The video data to which the invention is applied need not be raw video data; the invention can be applied to compressed video data to be transcoded to another compressed format. For example, the source video data can be in DV tape format to be transcoded to MPEG2. In this and other cases, the color space can be other than an RGB space. For example, the color space can separate luminance from chrominance. In this case, the absolute luminance data can be provided directly without relying on the assumption that the luminance is accurately represented by “green” data. These and other variations upon and modification to the present invention are with the scope of the invention as defined in the following claims.

Claims (11)

What is claimed is:
1. A video motion estimation method comprising:
a computer extracting luminance data from a predicted frame and a reference frame, said predicted frame including a predicted block of predicted pixels, said reference frame including reference blocks of reference pixels, said luminance data associating reference luminance values with each of said reference pixels and predicted luminance values with each of said predicted pixels;
said computer bit-wise comparing reference luminance values for each of said reference blocks with respective predicted luminance values;
said computer generating match measures for each of said reference blocks as a function of the results of said bit-wise comparing; and
said computer determining a motion vector as a function of said match measures.
2. A video motion estimation method as recited in claim 1 wherein said generating is implemented at least in part by a computer program instruction that also implements at least in part said bit-wise comparing.
3. A video motion estimation method as recited in claim 2 wherein said instruction also implements an operation of counting instances of a value generated by said bit-wise comparing.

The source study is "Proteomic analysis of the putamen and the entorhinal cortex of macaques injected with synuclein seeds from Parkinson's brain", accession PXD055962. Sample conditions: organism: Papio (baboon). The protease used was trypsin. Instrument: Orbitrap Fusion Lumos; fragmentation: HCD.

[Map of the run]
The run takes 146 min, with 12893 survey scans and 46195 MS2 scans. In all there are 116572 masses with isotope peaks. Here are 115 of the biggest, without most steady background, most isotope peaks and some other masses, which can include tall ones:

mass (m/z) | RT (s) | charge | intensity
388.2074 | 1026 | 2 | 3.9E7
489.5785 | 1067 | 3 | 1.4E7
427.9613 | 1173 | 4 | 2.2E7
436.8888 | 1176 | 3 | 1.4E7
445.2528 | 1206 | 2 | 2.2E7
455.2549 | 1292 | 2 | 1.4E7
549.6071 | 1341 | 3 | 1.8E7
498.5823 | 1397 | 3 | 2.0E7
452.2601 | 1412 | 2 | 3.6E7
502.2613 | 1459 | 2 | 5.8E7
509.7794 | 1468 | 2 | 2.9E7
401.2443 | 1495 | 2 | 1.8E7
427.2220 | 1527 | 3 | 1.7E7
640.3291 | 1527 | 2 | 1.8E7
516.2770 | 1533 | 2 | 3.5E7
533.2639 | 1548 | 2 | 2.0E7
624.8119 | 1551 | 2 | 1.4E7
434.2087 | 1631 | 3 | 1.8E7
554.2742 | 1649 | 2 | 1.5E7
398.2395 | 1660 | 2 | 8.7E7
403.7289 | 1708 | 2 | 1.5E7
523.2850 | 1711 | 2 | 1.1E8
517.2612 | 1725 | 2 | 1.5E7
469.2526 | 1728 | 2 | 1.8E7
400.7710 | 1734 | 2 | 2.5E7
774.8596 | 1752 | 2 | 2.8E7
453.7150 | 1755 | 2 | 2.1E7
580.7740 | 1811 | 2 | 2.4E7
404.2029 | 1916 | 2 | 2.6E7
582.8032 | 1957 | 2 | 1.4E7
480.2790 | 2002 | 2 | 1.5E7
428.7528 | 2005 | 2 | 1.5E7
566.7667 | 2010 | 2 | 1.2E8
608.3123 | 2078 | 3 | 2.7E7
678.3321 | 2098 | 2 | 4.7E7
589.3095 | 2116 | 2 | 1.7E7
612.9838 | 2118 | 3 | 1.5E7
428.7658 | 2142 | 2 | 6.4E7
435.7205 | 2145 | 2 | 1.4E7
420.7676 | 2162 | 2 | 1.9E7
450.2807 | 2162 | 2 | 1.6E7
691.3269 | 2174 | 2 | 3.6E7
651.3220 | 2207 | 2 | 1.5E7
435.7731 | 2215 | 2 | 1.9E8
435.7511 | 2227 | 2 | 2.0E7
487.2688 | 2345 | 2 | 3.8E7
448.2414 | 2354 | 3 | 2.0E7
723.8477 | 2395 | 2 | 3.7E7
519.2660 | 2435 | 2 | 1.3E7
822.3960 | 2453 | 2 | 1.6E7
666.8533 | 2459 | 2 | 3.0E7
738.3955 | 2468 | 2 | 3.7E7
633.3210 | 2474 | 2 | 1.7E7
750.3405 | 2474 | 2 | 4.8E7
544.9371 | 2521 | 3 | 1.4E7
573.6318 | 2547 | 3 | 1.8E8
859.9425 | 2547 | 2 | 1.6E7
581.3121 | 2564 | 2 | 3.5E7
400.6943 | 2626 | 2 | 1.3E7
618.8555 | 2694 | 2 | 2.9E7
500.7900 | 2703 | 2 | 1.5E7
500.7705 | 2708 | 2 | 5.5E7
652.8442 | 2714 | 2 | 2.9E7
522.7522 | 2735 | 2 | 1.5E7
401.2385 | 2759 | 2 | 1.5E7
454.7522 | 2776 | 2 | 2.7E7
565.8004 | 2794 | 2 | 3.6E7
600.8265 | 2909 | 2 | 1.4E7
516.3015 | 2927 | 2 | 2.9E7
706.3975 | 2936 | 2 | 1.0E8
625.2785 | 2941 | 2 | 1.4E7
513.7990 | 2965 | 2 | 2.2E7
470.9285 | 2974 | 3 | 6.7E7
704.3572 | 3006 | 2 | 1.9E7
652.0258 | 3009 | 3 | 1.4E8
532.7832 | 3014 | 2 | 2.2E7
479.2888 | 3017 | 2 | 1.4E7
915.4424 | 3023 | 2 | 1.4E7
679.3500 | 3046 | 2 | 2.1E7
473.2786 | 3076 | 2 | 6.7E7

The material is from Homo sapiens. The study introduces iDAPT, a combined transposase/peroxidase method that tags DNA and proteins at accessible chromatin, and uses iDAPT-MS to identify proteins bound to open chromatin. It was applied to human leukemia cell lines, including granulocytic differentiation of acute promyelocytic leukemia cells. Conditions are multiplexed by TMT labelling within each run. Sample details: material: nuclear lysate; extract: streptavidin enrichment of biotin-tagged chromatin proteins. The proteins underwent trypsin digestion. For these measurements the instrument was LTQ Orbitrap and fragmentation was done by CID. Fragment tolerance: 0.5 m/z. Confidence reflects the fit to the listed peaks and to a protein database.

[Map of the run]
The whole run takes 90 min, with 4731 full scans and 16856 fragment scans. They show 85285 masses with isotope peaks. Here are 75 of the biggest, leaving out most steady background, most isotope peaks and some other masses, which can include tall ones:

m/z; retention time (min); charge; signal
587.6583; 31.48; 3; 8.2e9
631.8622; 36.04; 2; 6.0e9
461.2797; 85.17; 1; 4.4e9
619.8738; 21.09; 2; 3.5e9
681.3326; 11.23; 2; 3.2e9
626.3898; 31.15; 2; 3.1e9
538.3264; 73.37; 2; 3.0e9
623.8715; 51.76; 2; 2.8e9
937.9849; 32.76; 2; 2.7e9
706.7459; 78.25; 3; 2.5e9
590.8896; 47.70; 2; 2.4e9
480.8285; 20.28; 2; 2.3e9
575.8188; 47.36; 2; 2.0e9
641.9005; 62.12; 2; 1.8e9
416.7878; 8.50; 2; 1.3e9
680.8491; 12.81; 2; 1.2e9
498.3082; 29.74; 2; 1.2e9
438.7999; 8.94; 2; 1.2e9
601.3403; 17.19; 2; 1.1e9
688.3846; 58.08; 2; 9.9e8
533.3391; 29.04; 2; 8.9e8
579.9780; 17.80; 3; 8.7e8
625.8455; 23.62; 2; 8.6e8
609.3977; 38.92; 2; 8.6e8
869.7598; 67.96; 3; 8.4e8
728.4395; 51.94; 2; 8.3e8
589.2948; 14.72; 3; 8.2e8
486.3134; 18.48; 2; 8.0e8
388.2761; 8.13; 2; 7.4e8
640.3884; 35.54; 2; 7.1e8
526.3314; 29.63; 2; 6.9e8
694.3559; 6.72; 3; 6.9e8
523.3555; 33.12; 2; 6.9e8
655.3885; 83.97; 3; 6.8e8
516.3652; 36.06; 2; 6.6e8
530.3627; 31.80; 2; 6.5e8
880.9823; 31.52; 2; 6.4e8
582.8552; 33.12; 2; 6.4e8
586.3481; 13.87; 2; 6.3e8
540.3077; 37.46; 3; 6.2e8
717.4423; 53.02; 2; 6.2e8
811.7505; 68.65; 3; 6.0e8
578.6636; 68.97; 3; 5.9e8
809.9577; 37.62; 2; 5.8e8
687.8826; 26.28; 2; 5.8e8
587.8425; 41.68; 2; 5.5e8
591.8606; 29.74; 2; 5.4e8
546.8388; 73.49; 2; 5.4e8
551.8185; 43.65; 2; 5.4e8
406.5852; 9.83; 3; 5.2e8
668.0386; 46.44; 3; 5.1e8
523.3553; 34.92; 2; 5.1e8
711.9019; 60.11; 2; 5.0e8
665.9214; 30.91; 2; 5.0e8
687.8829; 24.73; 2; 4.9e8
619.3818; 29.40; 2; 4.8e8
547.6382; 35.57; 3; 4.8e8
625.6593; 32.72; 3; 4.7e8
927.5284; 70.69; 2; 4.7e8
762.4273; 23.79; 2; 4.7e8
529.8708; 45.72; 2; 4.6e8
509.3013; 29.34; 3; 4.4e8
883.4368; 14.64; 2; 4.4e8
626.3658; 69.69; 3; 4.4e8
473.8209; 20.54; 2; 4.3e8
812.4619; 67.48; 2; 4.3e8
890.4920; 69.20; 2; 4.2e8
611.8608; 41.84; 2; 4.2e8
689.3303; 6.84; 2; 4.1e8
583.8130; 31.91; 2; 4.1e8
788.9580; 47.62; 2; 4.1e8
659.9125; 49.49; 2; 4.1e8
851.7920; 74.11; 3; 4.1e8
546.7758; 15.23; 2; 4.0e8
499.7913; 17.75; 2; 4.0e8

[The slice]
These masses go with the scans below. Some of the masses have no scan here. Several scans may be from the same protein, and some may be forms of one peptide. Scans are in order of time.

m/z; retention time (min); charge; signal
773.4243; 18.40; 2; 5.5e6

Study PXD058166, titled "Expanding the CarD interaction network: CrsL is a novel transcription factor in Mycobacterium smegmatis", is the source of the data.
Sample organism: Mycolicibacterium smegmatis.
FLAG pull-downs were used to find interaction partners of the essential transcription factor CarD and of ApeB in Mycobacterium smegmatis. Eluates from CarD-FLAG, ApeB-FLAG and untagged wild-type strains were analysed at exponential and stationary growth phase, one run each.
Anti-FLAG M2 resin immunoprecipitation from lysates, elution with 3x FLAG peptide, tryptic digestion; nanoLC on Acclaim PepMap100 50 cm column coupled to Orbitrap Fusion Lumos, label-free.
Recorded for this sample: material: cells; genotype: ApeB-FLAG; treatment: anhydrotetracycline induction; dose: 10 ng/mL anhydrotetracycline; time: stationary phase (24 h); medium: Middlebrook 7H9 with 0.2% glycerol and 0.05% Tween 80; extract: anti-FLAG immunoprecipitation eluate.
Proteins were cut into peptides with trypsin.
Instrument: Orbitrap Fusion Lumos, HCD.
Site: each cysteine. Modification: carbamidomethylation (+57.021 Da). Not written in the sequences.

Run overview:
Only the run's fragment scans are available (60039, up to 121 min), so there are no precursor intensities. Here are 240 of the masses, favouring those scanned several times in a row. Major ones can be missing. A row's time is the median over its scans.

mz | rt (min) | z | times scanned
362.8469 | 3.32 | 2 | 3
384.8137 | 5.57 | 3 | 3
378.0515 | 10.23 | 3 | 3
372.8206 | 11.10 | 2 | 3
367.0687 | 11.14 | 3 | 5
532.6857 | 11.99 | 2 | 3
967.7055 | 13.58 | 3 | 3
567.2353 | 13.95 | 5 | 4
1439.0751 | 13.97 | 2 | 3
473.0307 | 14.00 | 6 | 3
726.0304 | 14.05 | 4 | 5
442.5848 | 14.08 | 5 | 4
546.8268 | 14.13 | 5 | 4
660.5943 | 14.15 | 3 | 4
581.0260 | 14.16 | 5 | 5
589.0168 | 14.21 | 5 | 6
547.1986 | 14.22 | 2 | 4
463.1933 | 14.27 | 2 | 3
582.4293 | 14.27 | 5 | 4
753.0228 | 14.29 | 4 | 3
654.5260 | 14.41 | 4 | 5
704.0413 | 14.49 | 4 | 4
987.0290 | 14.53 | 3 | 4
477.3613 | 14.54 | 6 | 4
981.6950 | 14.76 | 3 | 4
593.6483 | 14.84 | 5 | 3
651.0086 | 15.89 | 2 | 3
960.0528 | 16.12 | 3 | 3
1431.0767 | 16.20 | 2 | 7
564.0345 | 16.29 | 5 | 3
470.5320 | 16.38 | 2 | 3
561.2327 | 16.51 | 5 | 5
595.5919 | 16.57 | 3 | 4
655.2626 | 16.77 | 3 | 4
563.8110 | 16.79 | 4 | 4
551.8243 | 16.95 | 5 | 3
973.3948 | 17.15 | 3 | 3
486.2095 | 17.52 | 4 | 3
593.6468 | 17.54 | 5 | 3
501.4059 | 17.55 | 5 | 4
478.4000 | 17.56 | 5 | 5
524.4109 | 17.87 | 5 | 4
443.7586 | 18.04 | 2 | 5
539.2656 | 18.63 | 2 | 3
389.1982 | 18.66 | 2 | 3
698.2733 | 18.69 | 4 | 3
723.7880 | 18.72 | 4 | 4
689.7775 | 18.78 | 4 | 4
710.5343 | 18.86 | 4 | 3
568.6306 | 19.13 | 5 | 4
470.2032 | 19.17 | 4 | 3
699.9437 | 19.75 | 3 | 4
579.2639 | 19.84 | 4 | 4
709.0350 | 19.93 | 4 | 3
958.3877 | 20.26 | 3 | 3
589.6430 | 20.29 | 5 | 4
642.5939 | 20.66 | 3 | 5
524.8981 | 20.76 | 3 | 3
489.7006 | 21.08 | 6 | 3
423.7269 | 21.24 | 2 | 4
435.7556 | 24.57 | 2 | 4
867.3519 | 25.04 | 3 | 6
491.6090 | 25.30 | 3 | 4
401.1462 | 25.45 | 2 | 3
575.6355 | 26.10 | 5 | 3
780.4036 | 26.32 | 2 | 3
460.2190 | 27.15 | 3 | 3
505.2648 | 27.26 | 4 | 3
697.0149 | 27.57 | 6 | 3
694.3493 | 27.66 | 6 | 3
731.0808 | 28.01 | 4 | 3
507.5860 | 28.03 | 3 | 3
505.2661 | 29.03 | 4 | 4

4. A video motion estimation method as recited in claim 3 wherein said comparing results in a word stored in a register and said counting yields plural counts of instances of a value generated by said bit-wise comparing in respective subwords of said word.
5. A video motion estimation method as recited in claim 3 wherein said instruction also implements an operation that adds the result of said counting to the results of other countings of the results of other comparings.
6. A video motion estimation method as recited in claim 1 wherein said luminance data expresses absolute luminance values.
7. A video motion estimation method as recited in claim 1 wherein said luminance data expresses relative luminance values.
8. A video motion estimation method as recited in claim 1 wherein said extracting step involves converting absolute luminance values of a first average bit length to relative luminance values of a lesser average bit length.
9. A video motion estimation method as recited in claim 8 wherein said lesser average bit length is less than 2 bits per pixel.
10. A video motion estimation method as recited in claim 9 wherein said lesser average bit length is one bit per pixel.
11. A video motion estimation method as recited in claim 1 wherein said determining involves identifying a best-matching block.